Michael J. Parry is a librarian by day and an author/father by night. My day job is Digital Initiatives Coordinator for Victoria University Library, where I am in charge of transforming many of our older or copyright held print resources into digital resources. When not there I live on a small block of land outside of Dannevirke where I am growing fruit trees and children.
I write fantasy/sci-fi/mystery/contemporary fiction. At the moment I like steam punk and fantasy/mystery and playing humorously with stereotypes. I am interested in writing enjoyable stories and want to be considered a good storyteller.
The Spiral Tattoo is a police procedural with one partner a six-inch-tall male pixie and the other an eight-foot-tall female troll, am I right?
Yes indeed, although the pixie (Gurt) would find that term, and the term fairy, insulting. They call themselves Eleniu and view the other names as big people insults…
Who’s the good cop, and who’s the bad cop?
Neither really, as they swap around depending on the circumstances. Elanore (the Troll) will play both on the brutish reputation of her race, and her unusual keen intellect to get the most out of the suspect. Otherwise Elanore is good (being honourable and hard working) while Gurt could be bad (being prone to vices and a little lazy)
Is this an idea that you’ve had for quite some time, or is it one you’ve developed recently?
The characters are ones I have had for a long time. I have a number of story starts featuring the pairing archived away on my PC. This particular story was just the one that made it to the finish line.
Is this the first novel in a series, and if so, can you give us any clues as to how the series will develop?
It is the first of a series. I am contracted to write two more for my publishers, but have rough story lines for at least five more books. The series is written to be one where you can drop in at any point and pick it up, so it’s not a trilogy. They are murder mysteries dressed in a fantasy gown, with more than a little nod to the “cosy mystery” sub-genre. I intend to give small nods in each one to a type of mystery, so the next is a “closed room country house” murder. The one after that is shaping up to be a bit of a “serial killer thriller.” I am playing with many of the stereotypes of the fantasy genre so more of the humour will come out there.
I want to turn to the business side of writing. I’ll be honest: as an author, it fills me with dread to think of a future in which books sell for 99 cents on Amazon, but that’s the sales price of The Spiral Tattoo. Did you think about setting the price point higher, or is 99c the standard price point these days?
The 99c price was set by my publisher. As a price point I don’t think it will be a standard for all eBooks, but it is a good entry point for a new author. The idea is to have the first at the low price to entice readers to give the story a go. The later books in the series will be priced higher at the $2.99 mark. It’s a little like how gimmicky magazines will have the first issue at a much lower price. Not that I consider the price a gimmick.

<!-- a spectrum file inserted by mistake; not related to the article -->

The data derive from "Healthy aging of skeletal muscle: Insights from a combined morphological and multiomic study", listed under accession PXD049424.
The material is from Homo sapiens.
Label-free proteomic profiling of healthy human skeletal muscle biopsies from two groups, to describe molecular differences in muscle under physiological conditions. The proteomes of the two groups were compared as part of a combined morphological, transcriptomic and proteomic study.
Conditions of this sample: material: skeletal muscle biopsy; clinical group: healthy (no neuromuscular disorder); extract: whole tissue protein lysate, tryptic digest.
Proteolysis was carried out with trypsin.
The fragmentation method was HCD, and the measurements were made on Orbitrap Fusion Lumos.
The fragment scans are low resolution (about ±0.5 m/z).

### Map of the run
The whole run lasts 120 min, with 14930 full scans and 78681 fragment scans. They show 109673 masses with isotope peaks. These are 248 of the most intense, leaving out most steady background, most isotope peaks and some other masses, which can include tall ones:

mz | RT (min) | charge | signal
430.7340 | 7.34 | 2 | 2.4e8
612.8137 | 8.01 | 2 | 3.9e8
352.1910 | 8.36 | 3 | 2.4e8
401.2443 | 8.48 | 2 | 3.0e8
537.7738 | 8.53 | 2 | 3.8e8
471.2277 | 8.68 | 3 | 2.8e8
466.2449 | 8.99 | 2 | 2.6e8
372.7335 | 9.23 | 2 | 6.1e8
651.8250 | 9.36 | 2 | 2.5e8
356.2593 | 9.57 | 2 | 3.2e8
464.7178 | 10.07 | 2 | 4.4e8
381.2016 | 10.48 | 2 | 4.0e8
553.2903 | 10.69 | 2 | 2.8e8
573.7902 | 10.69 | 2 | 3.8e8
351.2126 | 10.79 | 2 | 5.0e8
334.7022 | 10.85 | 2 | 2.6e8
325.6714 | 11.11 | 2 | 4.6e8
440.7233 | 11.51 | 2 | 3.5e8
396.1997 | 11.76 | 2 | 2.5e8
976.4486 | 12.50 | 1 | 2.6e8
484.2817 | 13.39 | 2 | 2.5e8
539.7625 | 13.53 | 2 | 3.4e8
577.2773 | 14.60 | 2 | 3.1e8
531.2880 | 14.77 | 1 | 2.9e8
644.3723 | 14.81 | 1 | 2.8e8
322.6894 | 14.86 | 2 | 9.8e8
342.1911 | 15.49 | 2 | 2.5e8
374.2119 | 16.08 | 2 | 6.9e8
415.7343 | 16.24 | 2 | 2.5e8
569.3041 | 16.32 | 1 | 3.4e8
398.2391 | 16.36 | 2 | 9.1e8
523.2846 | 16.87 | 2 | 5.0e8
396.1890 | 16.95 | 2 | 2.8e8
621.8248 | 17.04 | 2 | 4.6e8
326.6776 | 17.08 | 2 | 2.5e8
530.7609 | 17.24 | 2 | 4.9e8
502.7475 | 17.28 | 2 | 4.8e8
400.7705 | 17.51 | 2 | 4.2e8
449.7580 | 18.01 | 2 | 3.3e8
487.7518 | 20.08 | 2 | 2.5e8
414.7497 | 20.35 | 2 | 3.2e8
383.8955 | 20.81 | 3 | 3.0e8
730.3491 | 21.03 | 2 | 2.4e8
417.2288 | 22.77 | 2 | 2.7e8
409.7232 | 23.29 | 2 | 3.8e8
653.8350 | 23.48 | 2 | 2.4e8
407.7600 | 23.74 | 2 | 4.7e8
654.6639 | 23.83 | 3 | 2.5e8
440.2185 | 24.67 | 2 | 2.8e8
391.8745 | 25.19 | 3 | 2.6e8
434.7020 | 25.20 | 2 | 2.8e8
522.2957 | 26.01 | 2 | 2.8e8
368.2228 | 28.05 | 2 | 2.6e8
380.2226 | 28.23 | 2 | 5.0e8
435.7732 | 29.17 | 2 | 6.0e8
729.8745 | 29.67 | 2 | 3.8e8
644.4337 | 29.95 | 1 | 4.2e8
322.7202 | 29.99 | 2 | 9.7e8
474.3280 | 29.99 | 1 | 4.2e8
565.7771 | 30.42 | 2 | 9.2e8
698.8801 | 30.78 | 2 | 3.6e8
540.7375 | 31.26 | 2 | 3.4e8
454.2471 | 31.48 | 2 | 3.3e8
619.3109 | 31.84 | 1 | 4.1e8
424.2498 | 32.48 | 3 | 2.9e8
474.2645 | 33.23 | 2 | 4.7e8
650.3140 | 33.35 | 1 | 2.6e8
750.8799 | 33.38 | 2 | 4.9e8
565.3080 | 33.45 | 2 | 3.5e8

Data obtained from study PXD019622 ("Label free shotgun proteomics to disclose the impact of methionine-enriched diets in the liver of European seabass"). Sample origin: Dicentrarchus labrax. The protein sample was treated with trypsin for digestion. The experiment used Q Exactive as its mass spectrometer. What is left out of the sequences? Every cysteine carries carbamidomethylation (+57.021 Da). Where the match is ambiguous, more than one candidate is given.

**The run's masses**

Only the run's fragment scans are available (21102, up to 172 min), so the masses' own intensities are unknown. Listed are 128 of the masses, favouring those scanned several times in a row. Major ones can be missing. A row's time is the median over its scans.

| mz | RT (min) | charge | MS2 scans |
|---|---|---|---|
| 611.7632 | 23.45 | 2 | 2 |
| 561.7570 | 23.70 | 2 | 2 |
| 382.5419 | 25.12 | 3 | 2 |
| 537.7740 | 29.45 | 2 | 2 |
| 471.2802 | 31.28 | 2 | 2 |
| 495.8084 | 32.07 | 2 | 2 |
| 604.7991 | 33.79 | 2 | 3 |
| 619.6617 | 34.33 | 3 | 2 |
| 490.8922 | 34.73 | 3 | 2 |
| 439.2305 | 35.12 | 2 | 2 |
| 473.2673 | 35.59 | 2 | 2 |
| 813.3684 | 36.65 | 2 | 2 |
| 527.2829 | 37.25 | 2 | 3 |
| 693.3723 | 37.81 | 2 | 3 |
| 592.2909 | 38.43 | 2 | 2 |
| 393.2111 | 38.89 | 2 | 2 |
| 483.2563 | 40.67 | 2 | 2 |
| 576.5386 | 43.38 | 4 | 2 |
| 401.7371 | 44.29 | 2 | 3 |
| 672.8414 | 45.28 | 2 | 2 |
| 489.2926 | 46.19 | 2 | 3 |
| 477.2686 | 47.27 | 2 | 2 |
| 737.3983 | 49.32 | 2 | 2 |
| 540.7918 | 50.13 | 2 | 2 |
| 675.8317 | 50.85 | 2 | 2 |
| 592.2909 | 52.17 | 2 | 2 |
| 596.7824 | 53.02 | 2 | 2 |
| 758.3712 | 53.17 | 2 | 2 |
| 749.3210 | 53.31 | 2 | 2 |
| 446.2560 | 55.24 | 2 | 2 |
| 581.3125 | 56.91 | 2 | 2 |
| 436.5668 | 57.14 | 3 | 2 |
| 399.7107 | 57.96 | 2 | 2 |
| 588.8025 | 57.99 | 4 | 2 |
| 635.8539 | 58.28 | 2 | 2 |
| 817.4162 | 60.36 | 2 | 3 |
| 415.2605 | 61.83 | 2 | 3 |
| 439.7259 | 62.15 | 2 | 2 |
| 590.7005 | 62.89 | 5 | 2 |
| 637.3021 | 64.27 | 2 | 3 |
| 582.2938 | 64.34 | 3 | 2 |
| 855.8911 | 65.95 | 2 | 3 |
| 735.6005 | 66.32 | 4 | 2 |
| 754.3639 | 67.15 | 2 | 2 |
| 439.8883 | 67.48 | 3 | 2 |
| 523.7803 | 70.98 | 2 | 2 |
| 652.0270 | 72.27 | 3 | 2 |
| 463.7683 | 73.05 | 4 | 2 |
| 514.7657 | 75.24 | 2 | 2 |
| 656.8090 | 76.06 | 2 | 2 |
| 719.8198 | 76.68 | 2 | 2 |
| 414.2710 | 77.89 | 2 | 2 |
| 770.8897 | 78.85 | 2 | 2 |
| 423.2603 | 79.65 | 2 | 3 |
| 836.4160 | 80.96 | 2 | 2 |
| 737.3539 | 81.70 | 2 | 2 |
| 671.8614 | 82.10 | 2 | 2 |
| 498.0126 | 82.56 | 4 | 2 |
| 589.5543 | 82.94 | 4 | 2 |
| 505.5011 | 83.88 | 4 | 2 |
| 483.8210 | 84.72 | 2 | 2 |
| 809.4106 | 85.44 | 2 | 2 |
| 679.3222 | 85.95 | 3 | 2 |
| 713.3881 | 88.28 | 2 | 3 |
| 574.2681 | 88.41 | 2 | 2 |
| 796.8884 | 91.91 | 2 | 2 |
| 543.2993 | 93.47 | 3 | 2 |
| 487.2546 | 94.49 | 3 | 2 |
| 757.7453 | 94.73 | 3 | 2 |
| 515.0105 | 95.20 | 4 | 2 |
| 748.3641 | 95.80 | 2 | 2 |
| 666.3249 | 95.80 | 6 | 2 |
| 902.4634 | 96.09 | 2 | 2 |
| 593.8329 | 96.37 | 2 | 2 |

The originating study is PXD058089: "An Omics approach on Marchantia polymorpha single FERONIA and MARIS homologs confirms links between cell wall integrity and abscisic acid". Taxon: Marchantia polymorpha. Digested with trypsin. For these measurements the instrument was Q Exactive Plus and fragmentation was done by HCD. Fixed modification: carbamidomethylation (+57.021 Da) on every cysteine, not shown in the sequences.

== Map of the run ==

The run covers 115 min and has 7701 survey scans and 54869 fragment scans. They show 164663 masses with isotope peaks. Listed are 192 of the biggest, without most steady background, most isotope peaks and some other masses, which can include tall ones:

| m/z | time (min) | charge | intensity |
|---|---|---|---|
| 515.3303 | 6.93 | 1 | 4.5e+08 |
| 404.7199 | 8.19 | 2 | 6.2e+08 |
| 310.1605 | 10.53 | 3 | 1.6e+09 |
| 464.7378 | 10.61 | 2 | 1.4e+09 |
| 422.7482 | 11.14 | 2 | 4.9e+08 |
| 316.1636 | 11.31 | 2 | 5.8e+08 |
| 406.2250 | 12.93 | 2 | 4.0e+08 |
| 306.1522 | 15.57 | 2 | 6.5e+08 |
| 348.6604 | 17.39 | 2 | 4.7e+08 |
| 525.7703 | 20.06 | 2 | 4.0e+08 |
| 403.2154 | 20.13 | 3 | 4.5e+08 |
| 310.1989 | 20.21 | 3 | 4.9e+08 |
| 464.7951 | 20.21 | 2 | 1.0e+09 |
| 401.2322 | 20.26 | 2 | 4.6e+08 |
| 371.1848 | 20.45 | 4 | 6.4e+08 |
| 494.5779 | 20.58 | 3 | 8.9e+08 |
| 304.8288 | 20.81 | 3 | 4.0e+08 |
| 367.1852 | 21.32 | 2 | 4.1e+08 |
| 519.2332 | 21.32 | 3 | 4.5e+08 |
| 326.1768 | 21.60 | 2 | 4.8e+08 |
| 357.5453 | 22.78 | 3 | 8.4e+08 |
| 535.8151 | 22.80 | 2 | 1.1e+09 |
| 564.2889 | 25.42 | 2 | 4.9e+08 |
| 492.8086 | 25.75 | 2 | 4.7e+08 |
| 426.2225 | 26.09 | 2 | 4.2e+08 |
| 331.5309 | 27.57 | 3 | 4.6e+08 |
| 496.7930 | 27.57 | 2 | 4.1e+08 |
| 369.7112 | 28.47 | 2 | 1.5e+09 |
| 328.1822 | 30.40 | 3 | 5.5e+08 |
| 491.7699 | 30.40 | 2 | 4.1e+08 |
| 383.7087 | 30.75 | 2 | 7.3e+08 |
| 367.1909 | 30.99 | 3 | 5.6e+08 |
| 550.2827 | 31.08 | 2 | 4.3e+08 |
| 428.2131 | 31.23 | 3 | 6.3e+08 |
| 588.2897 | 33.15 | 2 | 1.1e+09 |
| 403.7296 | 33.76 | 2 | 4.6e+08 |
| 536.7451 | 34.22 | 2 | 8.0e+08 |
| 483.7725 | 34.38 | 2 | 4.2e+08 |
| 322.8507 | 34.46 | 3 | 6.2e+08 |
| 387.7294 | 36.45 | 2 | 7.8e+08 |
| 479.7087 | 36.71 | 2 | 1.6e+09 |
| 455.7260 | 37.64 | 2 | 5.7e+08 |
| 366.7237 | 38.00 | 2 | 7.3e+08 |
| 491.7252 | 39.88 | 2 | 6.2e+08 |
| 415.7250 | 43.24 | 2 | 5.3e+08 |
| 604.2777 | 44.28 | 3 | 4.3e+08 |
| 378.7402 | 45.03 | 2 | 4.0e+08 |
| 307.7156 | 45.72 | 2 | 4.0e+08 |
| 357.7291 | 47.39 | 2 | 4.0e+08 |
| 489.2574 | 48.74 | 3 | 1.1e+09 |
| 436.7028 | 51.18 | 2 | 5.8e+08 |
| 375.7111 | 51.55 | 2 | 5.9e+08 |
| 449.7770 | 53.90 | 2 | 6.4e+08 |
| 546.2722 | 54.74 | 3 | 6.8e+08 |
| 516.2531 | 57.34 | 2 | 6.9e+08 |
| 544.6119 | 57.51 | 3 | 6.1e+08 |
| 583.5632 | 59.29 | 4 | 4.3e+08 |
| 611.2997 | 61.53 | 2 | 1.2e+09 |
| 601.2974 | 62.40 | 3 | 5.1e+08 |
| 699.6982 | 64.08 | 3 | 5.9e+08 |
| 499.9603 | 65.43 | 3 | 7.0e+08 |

How does the economics of selling your book at 99c work out?
For me it works out fairly well. I receive %50 of the net profits, which means that I would probably be getting more per sale than from a traditional publisher in paperback.
The Spiral Tattoo is published by Sky Warrior Book Publishing – what led you to choose that particular publisher?
I had been hawking off the story to traditional publishers for a while, and was getting to the point where I was reluctantly considering self publishing. Maggie who runs Sky Warrior Publishing put a call out to authors who had podcast their books through podiobooks.com saying she was starting her own publishing house and was looking for new authors. I submitted hoping she had listened to the story and liked it.
How important has social media been to you in promoting your work, and do you have any tips for other writers in that area?
Social media is very important. My publishers have a tiny budget for promotions, so free promotions have to work for both of us. As for tips? Engage, engage, engage, you have to participate actively and not to be afraid to put yourself out there. At the same time you need to make sure not all of your engagement is pushing your work.
What got you interested in writing science fiction and fantasy in the first place, and have you had SF & F at shorter lengths published previously?
Yes well, I am very stereotypical. The first real book I read was The Lord of the Rings and it was all downhill from there. No, I haven’t had anything else published. I have always had a large level of self doubt about my writing that has meant I never finished anything. The Spiral Tattoo is the first story I properly finished, and has been a breakthrough for me in terms of my self discipline and self belief.
I see that you write contemporary fiction as well – are you envisaging the same kind of publication path for your contemporary fiction?
My more contemporary stories are on hold at the moment while I concentrate on writing the Elanore and Gurt stories. Depending on what I write and how successfully the current stories are I would look towards using the same path for all my stories.
At the moment, you work as a Digital Initiatives Librarian. Do you plan to become a full-time writer, or are you happy to continue to mix the two?
Isn’t that the dream? I would love to be a full time writer, and one day I will. But for now I will struggle along writing and working and dreaming….
Book availability details
The Spiral Tattoo is available in all eBook formats from Smashwords: http://www.smashwords.com/books/view/69496
It is also available in audio form as a free podcast novel from podiobooks.com: http://www.podiobooks.com/title/the-spiral-tattoo
The podcast version is a “beta” or “ARC” version and differs from the print due to the editing process.